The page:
These days you can’t turn on the television without being bombarded by panels of pundits spewing their two cents. But what exactly is a pundit?
The word has an interesting history that sheds more light into its contemporary meaning. It’s also had its share of fun—when used by a secret society at Yale.
What is a pundit?
When we talk about a pundit, we are referring to someone who comments or opines on a subject. The word also implies that the person is an authority or expert on a particular subject matter. But pundit originally referred to someone who was erudite, conducted religious ceremonies, and offered counsel to a king or mayor.
Pundit comes from the Hindi pandit. And pandit was derived from the Sanskrit pandita, which means “a learned man or scholar.”
The term first enters English in the late 1600s, referring to a court official in Colonial India who advised English judges about Hindu law.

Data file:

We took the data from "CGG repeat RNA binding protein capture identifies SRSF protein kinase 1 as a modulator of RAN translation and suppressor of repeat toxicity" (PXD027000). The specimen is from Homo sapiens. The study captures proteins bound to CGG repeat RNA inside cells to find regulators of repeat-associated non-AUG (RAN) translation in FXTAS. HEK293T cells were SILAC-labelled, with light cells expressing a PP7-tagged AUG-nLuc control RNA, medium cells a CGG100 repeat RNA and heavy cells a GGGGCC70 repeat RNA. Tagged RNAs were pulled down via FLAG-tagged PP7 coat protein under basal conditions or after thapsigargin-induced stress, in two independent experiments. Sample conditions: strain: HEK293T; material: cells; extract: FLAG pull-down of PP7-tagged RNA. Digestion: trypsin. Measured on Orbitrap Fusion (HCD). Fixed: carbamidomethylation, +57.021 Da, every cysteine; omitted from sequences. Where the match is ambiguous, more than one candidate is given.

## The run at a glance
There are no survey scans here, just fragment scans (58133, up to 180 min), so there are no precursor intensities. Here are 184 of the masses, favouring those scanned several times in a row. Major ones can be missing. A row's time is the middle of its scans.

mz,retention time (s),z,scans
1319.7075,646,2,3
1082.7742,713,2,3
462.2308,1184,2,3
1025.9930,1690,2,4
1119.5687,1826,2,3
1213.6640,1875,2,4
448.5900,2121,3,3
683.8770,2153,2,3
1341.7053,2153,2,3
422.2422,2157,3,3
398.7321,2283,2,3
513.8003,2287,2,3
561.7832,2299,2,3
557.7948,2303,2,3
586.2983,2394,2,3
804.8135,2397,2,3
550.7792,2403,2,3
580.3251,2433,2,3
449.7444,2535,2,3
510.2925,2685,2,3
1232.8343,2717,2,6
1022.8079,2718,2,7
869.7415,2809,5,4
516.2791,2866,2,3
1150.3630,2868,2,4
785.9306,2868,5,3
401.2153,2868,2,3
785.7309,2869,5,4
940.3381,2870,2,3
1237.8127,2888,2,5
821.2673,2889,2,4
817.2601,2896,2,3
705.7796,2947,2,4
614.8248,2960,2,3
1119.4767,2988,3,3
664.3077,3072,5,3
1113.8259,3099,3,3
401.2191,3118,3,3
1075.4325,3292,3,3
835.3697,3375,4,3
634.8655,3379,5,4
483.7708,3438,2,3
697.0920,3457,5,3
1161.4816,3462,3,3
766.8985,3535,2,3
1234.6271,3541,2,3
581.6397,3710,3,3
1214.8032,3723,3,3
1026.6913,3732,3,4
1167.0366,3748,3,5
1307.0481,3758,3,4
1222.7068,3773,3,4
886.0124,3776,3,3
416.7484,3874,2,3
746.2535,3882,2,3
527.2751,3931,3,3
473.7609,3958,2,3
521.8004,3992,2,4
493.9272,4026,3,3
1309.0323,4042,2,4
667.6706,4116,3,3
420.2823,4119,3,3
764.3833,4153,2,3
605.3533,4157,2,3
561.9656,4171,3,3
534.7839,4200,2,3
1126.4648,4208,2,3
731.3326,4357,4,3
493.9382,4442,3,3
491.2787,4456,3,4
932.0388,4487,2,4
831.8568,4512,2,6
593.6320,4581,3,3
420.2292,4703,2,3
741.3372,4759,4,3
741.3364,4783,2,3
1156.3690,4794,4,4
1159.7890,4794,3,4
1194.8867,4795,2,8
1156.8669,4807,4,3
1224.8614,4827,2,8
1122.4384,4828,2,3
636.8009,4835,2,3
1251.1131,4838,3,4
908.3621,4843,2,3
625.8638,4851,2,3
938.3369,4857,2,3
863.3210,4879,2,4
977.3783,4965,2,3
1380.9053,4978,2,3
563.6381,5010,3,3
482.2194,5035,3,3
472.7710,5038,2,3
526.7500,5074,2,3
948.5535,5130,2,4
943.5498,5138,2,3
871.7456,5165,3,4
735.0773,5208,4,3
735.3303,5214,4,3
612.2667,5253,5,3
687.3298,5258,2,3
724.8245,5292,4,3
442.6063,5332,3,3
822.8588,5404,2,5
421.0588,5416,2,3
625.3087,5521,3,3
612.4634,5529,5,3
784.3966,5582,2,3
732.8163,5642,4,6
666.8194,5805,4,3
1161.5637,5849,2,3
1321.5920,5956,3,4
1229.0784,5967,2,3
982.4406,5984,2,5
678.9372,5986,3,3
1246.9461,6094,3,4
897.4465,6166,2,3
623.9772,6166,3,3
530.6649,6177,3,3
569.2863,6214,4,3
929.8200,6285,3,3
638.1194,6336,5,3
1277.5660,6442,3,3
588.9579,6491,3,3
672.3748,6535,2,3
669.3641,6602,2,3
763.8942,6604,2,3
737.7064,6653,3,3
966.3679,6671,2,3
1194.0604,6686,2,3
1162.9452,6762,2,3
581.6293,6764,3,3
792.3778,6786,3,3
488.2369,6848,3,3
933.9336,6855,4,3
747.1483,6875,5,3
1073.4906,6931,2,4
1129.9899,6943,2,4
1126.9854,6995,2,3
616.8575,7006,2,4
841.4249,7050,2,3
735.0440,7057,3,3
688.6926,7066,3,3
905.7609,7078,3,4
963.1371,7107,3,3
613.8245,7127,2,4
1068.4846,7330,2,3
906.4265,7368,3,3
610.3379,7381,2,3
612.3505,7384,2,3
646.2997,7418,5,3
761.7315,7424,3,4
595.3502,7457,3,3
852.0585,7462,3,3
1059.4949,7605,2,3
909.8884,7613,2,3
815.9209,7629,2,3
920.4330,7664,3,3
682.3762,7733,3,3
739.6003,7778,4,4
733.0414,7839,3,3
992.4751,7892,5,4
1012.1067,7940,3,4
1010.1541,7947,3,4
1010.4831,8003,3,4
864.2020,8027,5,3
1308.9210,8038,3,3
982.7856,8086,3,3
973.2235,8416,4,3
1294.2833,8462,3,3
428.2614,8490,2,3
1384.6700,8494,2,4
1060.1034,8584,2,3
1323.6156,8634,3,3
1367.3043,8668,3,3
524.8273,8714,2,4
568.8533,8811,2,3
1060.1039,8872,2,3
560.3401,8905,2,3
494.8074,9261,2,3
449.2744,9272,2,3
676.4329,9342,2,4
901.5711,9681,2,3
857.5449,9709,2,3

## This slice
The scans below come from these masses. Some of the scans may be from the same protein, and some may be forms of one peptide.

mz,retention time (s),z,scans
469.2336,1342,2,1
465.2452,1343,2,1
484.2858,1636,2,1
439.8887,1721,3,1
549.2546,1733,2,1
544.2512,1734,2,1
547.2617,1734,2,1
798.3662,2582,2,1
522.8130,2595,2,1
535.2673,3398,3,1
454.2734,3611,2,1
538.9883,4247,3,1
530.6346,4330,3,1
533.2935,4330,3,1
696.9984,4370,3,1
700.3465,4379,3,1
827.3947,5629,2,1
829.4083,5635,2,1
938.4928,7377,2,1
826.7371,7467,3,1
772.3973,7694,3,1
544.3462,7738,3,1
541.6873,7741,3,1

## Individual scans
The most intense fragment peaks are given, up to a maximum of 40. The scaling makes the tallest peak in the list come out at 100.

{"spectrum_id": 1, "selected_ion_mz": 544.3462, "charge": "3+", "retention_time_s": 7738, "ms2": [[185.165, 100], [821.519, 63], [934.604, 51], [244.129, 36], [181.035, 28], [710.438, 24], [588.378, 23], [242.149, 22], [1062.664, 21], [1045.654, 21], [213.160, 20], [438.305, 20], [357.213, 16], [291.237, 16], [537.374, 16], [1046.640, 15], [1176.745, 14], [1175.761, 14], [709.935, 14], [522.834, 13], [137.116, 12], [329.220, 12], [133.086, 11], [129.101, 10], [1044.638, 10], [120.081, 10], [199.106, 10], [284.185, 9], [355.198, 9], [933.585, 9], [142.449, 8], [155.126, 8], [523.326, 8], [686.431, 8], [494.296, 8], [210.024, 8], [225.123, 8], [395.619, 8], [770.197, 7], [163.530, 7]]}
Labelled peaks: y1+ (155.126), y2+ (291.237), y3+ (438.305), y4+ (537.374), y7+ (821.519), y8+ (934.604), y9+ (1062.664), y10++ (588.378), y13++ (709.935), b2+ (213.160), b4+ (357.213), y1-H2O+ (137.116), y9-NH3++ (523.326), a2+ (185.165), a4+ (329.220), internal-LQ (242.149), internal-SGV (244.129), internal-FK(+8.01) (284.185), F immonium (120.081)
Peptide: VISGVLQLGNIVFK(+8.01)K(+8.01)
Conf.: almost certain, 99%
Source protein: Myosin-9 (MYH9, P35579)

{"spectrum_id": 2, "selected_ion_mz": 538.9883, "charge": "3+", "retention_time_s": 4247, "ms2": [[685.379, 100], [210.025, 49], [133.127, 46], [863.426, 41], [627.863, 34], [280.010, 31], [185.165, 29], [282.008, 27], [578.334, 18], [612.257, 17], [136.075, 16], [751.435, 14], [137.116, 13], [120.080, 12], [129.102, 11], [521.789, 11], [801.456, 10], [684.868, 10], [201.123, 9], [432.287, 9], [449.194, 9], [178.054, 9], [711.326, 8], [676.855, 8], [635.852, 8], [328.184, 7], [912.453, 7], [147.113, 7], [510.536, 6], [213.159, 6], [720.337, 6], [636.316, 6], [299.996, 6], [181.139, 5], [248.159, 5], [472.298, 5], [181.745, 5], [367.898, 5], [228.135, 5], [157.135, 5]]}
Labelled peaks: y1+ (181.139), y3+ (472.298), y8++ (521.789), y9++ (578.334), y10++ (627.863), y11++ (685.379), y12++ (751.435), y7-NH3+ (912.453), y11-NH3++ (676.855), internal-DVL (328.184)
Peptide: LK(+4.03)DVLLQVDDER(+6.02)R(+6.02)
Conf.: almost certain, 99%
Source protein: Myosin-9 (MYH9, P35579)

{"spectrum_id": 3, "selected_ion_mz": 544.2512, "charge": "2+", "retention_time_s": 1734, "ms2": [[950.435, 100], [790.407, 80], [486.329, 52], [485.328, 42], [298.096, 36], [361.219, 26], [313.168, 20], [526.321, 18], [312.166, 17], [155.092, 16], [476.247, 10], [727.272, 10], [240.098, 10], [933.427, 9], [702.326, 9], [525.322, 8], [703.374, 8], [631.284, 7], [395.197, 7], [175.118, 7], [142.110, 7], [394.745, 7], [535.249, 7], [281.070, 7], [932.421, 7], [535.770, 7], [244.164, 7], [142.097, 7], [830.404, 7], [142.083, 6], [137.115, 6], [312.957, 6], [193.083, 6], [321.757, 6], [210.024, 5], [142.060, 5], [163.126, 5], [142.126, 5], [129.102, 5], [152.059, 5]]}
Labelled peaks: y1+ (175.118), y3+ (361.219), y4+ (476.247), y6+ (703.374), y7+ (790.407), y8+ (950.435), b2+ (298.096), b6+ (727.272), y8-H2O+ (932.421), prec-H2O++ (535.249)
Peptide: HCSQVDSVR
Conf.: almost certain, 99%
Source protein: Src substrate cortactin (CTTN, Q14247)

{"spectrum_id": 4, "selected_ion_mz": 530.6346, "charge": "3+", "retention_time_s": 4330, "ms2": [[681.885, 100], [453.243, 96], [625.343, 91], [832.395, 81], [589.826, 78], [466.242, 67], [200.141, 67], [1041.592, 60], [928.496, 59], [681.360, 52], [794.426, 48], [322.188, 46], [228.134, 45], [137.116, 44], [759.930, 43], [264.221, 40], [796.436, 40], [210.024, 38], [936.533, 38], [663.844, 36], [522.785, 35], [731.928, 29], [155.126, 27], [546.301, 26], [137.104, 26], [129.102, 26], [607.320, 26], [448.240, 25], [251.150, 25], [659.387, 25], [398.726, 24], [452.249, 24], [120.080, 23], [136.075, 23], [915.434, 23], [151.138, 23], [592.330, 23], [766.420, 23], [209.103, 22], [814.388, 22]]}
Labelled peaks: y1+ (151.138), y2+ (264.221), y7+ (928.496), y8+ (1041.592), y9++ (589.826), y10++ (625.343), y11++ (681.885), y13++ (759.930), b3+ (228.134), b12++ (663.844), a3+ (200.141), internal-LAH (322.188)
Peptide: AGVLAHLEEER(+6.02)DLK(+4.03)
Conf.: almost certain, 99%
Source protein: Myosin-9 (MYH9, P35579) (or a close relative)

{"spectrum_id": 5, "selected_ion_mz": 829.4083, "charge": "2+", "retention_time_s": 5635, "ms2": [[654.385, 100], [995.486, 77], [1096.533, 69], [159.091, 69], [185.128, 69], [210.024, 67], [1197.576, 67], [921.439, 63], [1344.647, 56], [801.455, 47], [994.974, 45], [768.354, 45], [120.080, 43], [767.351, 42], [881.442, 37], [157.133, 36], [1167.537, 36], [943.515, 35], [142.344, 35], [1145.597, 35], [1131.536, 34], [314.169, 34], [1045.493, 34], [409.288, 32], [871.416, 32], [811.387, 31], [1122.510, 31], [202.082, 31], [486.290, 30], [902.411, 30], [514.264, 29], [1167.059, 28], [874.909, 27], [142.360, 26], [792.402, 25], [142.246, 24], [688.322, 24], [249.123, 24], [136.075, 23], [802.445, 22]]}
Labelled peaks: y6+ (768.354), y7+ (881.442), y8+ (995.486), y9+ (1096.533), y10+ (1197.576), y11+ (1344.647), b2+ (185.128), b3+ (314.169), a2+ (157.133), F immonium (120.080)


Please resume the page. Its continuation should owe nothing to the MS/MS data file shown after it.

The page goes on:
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Wait, why are some pundits naked?
In the 1800s, the British ran into problems trying to access Indian border countries in the north. So, they trained and paid local Indians to survey the land for them. These surveyors were called pundits. At this time, a Pundit of the Supreme Court also served as an advisor to British judges on matters of Hindu law.
Some believe that the modern use of the word came from a Yale University secret society called “The Pundits.” Founded in 1884, the group was known for offering humorous and insightful criticism about contemporary society and politics (and for pulling many pranks, including running through the library naked).
The popular opinion (and fact) is that the English language owes a lot of its rich vocabulary to the Indian subcontinent. What are your thoughts on these English words the originate from Hindi and Urdu?